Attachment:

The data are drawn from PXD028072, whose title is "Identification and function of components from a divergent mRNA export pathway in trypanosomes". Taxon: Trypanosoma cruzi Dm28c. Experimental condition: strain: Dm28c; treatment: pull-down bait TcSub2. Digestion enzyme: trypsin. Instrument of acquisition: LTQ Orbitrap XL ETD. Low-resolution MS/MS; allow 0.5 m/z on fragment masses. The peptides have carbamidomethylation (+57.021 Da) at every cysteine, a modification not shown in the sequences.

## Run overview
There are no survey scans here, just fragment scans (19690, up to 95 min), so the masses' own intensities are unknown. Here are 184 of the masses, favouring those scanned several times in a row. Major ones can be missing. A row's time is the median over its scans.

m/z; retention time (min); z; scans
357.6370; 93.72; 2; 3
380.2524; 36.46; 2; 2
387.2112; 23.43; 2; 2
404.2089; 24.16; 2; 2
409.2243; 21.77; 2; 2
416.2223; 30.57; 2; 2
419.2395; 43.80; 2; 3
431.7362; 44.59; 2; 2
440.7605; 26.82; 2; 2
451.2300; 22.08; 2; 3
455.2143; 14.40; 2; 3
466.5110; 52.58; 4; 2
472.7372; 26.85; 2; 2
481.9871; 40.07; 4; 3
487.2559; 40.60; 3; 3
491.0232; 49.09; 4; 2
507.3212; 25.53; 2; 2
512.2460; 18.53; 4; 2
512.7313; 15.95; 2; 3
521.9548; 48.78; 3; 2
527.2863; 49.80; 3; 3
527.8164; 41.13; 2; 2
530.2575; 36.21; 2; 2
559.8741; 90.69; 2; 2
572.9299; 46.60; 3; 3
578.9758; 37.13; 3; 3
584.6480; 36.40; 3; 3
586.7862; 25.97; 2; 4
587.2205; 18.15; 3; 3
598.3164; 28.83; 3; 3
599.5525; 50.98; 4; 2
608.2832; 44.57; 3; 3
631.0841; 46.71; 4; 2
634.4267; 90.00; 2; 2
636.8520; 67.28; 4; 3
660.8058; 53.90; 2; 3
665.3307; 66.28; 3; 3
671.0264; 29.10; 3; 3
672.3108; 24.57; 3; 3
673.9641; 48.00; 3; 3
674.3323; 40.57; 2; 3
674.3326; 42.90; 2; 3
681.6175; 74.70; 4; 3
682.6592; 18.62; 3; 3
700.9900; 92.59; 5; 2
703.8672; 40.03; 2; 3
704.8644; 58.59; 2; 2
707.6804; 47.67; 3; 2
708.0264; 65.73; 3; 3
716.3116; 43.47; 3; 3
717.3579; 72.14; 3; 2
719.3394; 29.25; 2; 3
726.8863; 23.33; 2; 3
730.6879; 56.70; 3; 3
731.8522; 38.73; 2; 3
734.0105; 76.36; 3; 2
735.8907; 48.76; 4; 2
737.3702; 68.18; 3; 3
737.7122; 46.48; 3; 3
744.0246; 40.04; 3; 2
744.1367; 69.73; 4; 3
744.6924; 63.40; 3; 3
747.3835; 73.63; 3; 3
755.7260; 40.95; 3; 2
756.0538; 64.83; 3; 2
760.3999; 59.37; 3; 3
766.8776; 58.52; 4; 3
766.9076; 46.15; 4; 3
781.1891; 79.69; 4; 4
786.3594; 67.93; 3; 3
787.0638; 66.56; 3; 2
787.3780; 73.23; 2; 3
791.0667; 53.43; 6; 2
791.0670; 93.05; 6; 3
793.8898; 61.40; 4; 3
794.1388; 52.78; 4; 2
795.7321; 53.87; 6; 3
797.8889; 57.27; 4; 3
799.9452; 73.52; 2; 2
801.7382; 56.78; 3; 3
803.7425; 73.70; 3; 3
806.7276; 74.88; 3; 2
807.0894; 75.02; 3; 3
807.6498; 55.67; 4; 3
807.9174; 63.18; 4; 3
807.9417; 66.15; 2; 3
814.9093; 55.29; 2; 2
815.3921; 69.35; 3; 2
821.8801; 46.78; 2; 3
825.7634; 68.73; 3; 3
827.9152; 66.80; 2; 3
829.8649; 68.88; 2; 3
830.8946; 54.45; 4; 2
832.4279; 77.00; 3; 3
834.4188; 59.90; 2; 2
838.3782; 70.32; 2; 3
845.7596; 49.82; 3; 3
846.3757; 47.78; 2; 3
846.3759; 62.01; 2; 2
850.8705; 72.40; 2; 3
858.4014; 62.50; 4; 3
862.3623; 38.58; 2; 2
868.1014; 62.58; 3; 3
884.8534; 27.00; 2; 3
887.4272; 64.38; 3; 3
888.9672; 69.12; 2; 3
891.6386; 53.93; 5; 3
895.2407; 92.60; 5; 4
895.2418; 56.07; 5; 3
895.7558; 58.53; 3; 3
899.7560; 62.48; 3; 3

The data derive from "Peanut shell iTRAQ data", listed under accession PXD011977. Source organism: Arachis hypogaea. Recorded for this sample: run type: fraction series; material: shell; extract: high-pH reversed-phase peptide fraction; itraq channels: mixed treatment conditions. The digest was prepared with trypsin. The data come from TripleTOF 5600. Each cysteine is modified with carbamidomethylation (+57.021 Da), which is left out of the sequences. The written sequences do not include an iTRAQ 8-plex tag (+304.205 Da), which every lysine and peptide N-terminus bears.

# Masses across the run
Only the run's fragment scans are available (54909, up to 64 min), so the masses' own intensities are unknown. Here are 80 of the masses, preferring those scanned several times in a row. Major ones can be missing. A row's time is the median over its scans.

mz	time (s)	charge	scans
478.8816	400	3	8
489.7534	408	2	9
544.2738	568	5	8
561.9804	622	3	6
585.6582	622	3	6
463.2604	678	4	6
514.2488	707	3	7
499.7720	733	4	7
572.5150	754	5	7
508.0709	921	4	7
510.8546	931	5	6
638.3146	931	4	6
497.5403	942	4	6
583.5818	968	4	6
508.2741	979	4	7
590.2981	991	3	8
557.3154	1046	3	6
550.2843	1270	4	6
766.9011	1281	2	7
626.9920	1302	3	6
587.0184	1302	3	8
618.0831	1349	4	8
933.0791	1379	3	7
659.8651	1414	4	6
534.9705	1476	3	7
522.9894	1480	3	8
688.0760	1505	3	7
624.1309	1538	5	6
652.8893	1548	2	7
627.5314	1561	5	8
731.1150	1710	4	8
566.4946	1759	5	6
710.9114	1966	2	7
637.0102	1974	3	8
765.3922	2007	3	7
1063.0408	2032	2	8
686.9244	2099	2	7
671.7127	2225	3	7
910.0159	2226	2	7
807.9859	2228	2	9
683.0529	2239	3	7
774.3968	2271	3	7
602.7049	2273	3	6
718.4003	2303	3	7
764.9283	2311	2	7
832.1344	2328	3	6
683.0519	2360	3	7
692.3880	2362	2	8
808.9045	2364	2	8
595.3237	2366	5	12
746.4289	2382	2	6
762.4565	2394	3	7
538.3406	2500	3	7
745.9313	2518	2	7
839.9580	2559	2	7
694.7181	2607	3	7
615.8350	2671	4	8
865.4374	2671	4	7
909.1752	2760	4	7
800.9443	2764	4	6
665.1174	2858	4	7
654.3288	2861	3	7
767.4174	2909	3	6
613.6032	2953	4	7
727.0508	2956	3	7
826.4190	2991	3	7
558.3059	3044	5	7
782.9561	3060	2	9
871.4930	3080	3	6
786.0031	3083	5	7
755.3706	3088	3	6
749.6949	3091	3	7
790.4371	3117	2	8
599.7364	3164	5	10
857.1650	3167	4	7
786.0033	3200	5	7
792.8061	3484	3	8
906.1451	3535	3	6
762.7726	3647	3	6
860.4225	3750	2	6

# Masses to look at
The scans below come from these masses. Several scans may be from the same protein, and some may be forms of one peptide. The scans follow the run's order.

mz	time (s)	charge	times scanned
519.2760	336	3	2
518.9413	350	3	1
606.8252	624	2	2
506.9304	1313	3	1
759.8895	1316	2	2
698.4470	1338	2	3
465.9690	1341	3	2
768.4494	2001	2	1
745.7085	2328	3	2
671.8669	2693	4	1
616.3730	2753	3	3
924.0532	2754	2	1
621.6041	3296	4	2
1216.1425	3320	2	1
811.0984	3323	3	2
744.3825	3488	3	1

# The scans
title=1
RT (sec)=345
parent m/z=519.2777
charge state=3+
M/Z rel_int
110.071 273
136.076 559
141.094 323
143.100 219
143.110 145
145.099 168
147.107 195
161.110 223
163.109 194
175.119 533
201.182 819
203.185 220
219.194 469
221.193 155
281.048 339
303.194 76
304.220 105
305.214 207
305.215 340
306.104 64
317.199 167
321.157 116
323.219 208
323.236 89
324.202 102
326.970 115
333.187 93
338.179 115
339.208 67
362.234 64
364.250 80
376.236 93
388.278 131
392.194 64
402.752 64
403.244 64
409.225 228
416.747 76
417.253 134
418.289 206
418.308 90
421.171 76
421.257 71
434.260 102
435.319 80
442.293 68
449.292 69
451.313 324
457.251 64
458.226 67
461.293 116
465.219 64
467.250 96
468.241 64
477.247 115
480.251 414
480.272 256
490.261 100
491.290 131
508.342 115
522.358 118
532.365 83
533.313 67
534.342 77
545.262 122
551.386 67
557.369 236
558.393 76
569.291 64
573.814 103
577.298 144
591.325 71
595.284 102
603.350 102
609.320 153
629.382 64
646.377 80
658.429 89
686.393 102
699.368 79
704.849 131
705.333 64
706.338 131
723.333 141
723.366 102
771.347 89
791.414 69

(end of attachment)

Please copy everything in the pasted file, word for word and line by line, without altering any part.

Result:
The data are drawn from PXD028072, whose title is "Identification and function of components from a divergent mRNA export pathway in trypanosomes". Taxon: Trypanosoma cruzi Dm28c. Experimental condition: strain: Dm28c; treatment: pull-down bait TcSub2. Digestion enzyme: trypsin. Instrument of acquisition: LTQ Orbitrap XL ETD. Low-resolution MS/MS; allow 0.5 m/z on fragment masses. The peptides have carbamidomethylation (+57.021 Da) at every cysteine, a modification not shown in the sequences.

## Run overview
There are no survey scans here, just fragment scans (19690, up to 95 min), so the masses' own intensities are unknown. Here are 184 of the masses, favouring those scanned several times in a row. Major ones can be missing. A row's time is the median over its scans.

m/z; retention time (min); z; scans
357.6370; 93.72; 2; 3
380.2524; 36.46; 2; 2
387.2112; 23.43; 2; 2
404.2089; 24.16; 2; 2
409.2243; 21.77; 2; 2
416.2223; 30.57; 2; 2
419.2395; 43.80; 2; 3
431.7362; 44.59; 2; 2
440.7605; 26.82; 2; 2
451.2300; 22.08; 2; 3
455.2143; 14.40; 2; 3
466.5110; 52.58; 4; 2
472.7372; 26.85; 2; 2
481.9871; 40.07; 4; 3
487.2559; 40.60; 3; 3
491.0232; 49.09; 4; 2
507.3212; 25.53; 2; 2
512.2460; 18.53; 4; 2
512.7313; 15.95; 2; 3
521.9548; 48.78; 3; 2
527.2863; 49.80; 3; 3
527.8164; 41.13; 2; 2
530.2575; 36.21; 2; 2
559.8741; 90.69; 2; 2
572.9299; 46.60; 3; 3
578.9758; 37.13; 3; 3
584.6480; 36.40; 3; 3
586.7862; 25.97; 2; 4
587.2205; 18.15; 3; 3
598.3164; 28.83; 3; 3
599.5525; 50.98; 4; 2
608.2832; 44.57; 3; 3
631.0841; 46.71; 4; 2
634.4267; 90.00; 2; 2
636.8520; 67.28; 4; 3
660.8058; 53.90; 2; 3
665.3307; 66.28; 3; 3
671.0264; 29.10; 3; 3
672.3108; 24.57; 3; 3
673.9641; 48.00; 3; 3
674.3323; 40.57; 2; 3
674.3326; 42.90; 2; 3
681.6175; 74.70; 4; 3
682.6592; 18.62; 3; 3
700.9900; 92.59; 5; 2
703.8672; 40.03; 2; 3
704.8644; 58.59; 2; 2
707.6804; 47.67; 3; 2
708.0264; 65.73; 3; 3
716.3116; 43.47; 3; 3
717.3579; 72.14; 3; 2
719.3394; 29.25; 2; 3
726.8863; 23.33; 2; 3
730.6879; 56.70; 3; 3
731.8522; 38.73; 2; 3
734.0105; 76.36; 3; 2
735.8907; 48.76; 4; 2
737.3702; 68.18; 3; 3
737.7122; 46.48; 3; 3
744.0246; 40.04; 3; 2
744.1367; 69.73; 4; 3
744.6924; 63.40; 3; 3
747.3835; 73.63; 3; 3
755.7260; 40.95; 3; 2
756.0538; 64.83; 3; 2
760.3999; 59.37; 3; 3
766.8776; 58.52; 4; 3
766.9076; 46.15; 4; 3
781.1891; 79.69; 4; 4
786.3594; 67.93; 3; 3
787.0638; 66.56; 3; 2
787.3780; 73.23; 2; 3
791.0667; 53.43; 6; 2
791.0670; 93.05; 6; 3
793.8898; 61.40; 4; 3
794.1388; 52.78; 4; 2
795.7321; 53.87; 6; 3
797.8889; 57.27; 4; 3
799.9452; 73.52; 2; 2
801.7382; 56.78; 3; 3
803.7425; 73.70; 3; 3
806.7276; 74.88; 3; 2
807.0894; 75.02; 3; 3
807.6498; 55.67; 4; 3
807.9174; 63.18; 4; 3
807.9417; 66.15; 2; 3
814.9093; 55.29; 2; 2
815.3921; 69.35; 3; 2
821.8801; 46.78; 2; 3
825.7634; 68.73; 3; 3
827.9152; 66.80; 2; 3
829.8649; 68.88; 2; 3
830.8946; 54.45; 4; 2
832.4279; 77.00; 3; 3
834.4188; 59.90; 2; 2
838.3782; 70.32; 2; 3
845.7596; 49.82; 3; 3
846.3757; 47.78; 2; 3
846.3759; 62.01; 2; 2
850.8705; 72.40; 2; 3
858.4014; 62.50; 4; 3
862.3623; 38.58; 2; 2
868.1014; 62.58; 3; 3
884.8534; 27.00; 2; 3
887.4272; 64.38; 3; 3
888.9672; 69.12; 2; 3
891.6386; 53.93; 5; 3
895.2407; 92.60; 5; 4
895.2418; 56.07; 5; 3
895.7558; 58.53; 3; 3
899.7560; 62.48; 3; 3

The data derive from "Peanut shell iTRAQ data", listed under accession PXD011977. Source organism: Arachis hypogaea. Recorded for this sample: run type: fraction series; material: shell; extract: high-pH reversed-phase peptide fraction; itraq channels: mixed treatment conditions. The digest was prepared with trypsin. The data come from TripleTOF 5600. Each cysteine is modified with carbamidomethylation (+57.021 Da), which is left out of the sequences. The written sequences do not include an iTRAQ 8-plex tag (+304.205 Da), which every lysine and peptide N-terminus bears.

# Masses across the run
Only the run's fragment scans are available (54909, up to 64 min), so the masses' own intensities are unknown. Here are 80 of the masses, preferring those scanned several times in a row. Major ones can be missing. A row's time is the median over its scans.

mz	time (s)	charge	scans
478.8816	400	3	8
489.7534	408	2	9
544.2738	568	5	8
561.9804	622	3	6
585.6582	622	3	6
463.2604	678	4	6
514.2488	707	3	7
499.7720	733	4	7
572.5150	754	5	7
508.0709	921	4	7
510.8546	931	5	6
638.3146	931	4	6
497.5403	942	4	6
583.5818	968	4	6
508.2741	979	4	7
590.2981	991	3	8
557.3154	1046	3	6
550.2843	1270	4	6
766.9011	1281	2	7
626.9920	1302	3	6
587.0184	1302	3	8
618.0831	1349	4	8
933.0791	1379	3	7
659.8651	1414	4	6
534.9705	1476	3	7
522.9894	1480	3	8
688.0760	1505	3	7
624.1309	1538	5	6
652.8893	1548	2	7
627.5314	1561	5	8
731.1150	1710	4	8
566.4946	1759	5	6
710.9114	1966	2	7
637.0102	1974	3	8
765.3922	2007	3	7
1063.0408	2032	2	8
686.9244	2099	2	7
671.7127	2225	3	7
910.0159	2226	2	7
807.9859	2228	2	9
683.0529	2239	3	7
774.3968	2271	3	7
602.7049	2273	3	6
718.4003	2303	3	7
764.9283	2311	2	7
832.1344	2328	3	6
683.0519	2360	3	7
692.3880	2362	2	8
808.9045	2364	2	8
595.3237	2366	5	12
746.4289	2382	2	6
762.4565	2394	3	7
538.3406	2500	3	7
745.9313	2518	2	7
839.9580	2559	2	7
694.7181	2607	3	7
615.8350	2671	4	8
865.4374	2671	4	7
909.1752	2760	4	7
800.9443	2764	4	6
665.1174	2858	4	7
654.3288	2861	3	7
767.4174	2909	3	6
613.6032	2953	4	7
727.0508	2956	3	7
826.4190	2991	3	7
558.3059	3044	5	7
782.9561	3060	2	9
871.4930	3080	3	6
786.0031	3083	5	7
755.3706	3088	3	6
749.6949	3091	3	7
790.4371	3117	2	8
599.7364	3164	5	10
857.1650	3167	4	7
786.0033	3200	5	7
792.8061	3484	3	8
906.1451	3535	3	6
762.7726	3647	3	6
860.4225	3750	2	6

# Masses to look at
The scans below come from these masses. Several scans may be from the same protein, and some may be forms of one peptide. The scans follow the run's order.

mz	time (s)	charge	times scanned
519.2760	336	3	2
518.9413	350	3	1
606.8252	624	2	2
506.9304	1313	3	1
759.8895	1316	2	2
698.4470	1338	2	3
465.9690	1341	3	2
768.4494	2001	2	1
745.7085	2328	3	2
671.8669	2693	4	1
616.3730	2753	3	3
924.0532	2754	2	1
621.6041	3296	4	2
1216.1425	3320	2	1
811.0984	3323	3	2
744.3825	3488	3	1

# The scans
title=1
RT (sec)=345
parent m/z=519.2777
charge state=3+
M/Z rel_int
110.071 273
136.076 559
141.094 323
143.100 219
143.110 145
145.099 168
147.107 195
161.110 223
163.109 194
175.119 533
201.182 819
203.185 220
219.194 469
221.193 155
281.048 339
303.194 76
304.220 105
305.214 207
305.215 340
306.104 64
317.199 167
321.157 116
323.219 208
323.236 89
324.202 102
326.970 115
333.187 93
338.179 115
339.208 67
362.234 64
364.250 80
376.236 93
388.278 131
392.194 64
402.752 64
403.244 64
409.225 228
416.747 76
417.253 134
418.289 206
418.308 90
421.171 76
421.257 71
434.260 102
435.319 80
442.293 68
449.292 69
451.313 324
457.251 64
458.226 67
461.293 116
465.219 64
467.250 96
468.241 64
477.247 115
480.251 414
480.272 256
490.261 100
491.290 131
508.342 115
522.358 118
532.365 83
533.313 67
534.342 77
545.262 122
551.386 67
557.369 236
558.393 76
569.291 64
573.814 103
577.298 144
591.325 71
595.284 102
603.350 102
609.320 153
629.382 64
646.377 80
658.429 89
686.393 102
699.368 79
704.849 131
705.333 64
706.338 131
723.333 141
723.366 102
771.347 89
791.414 69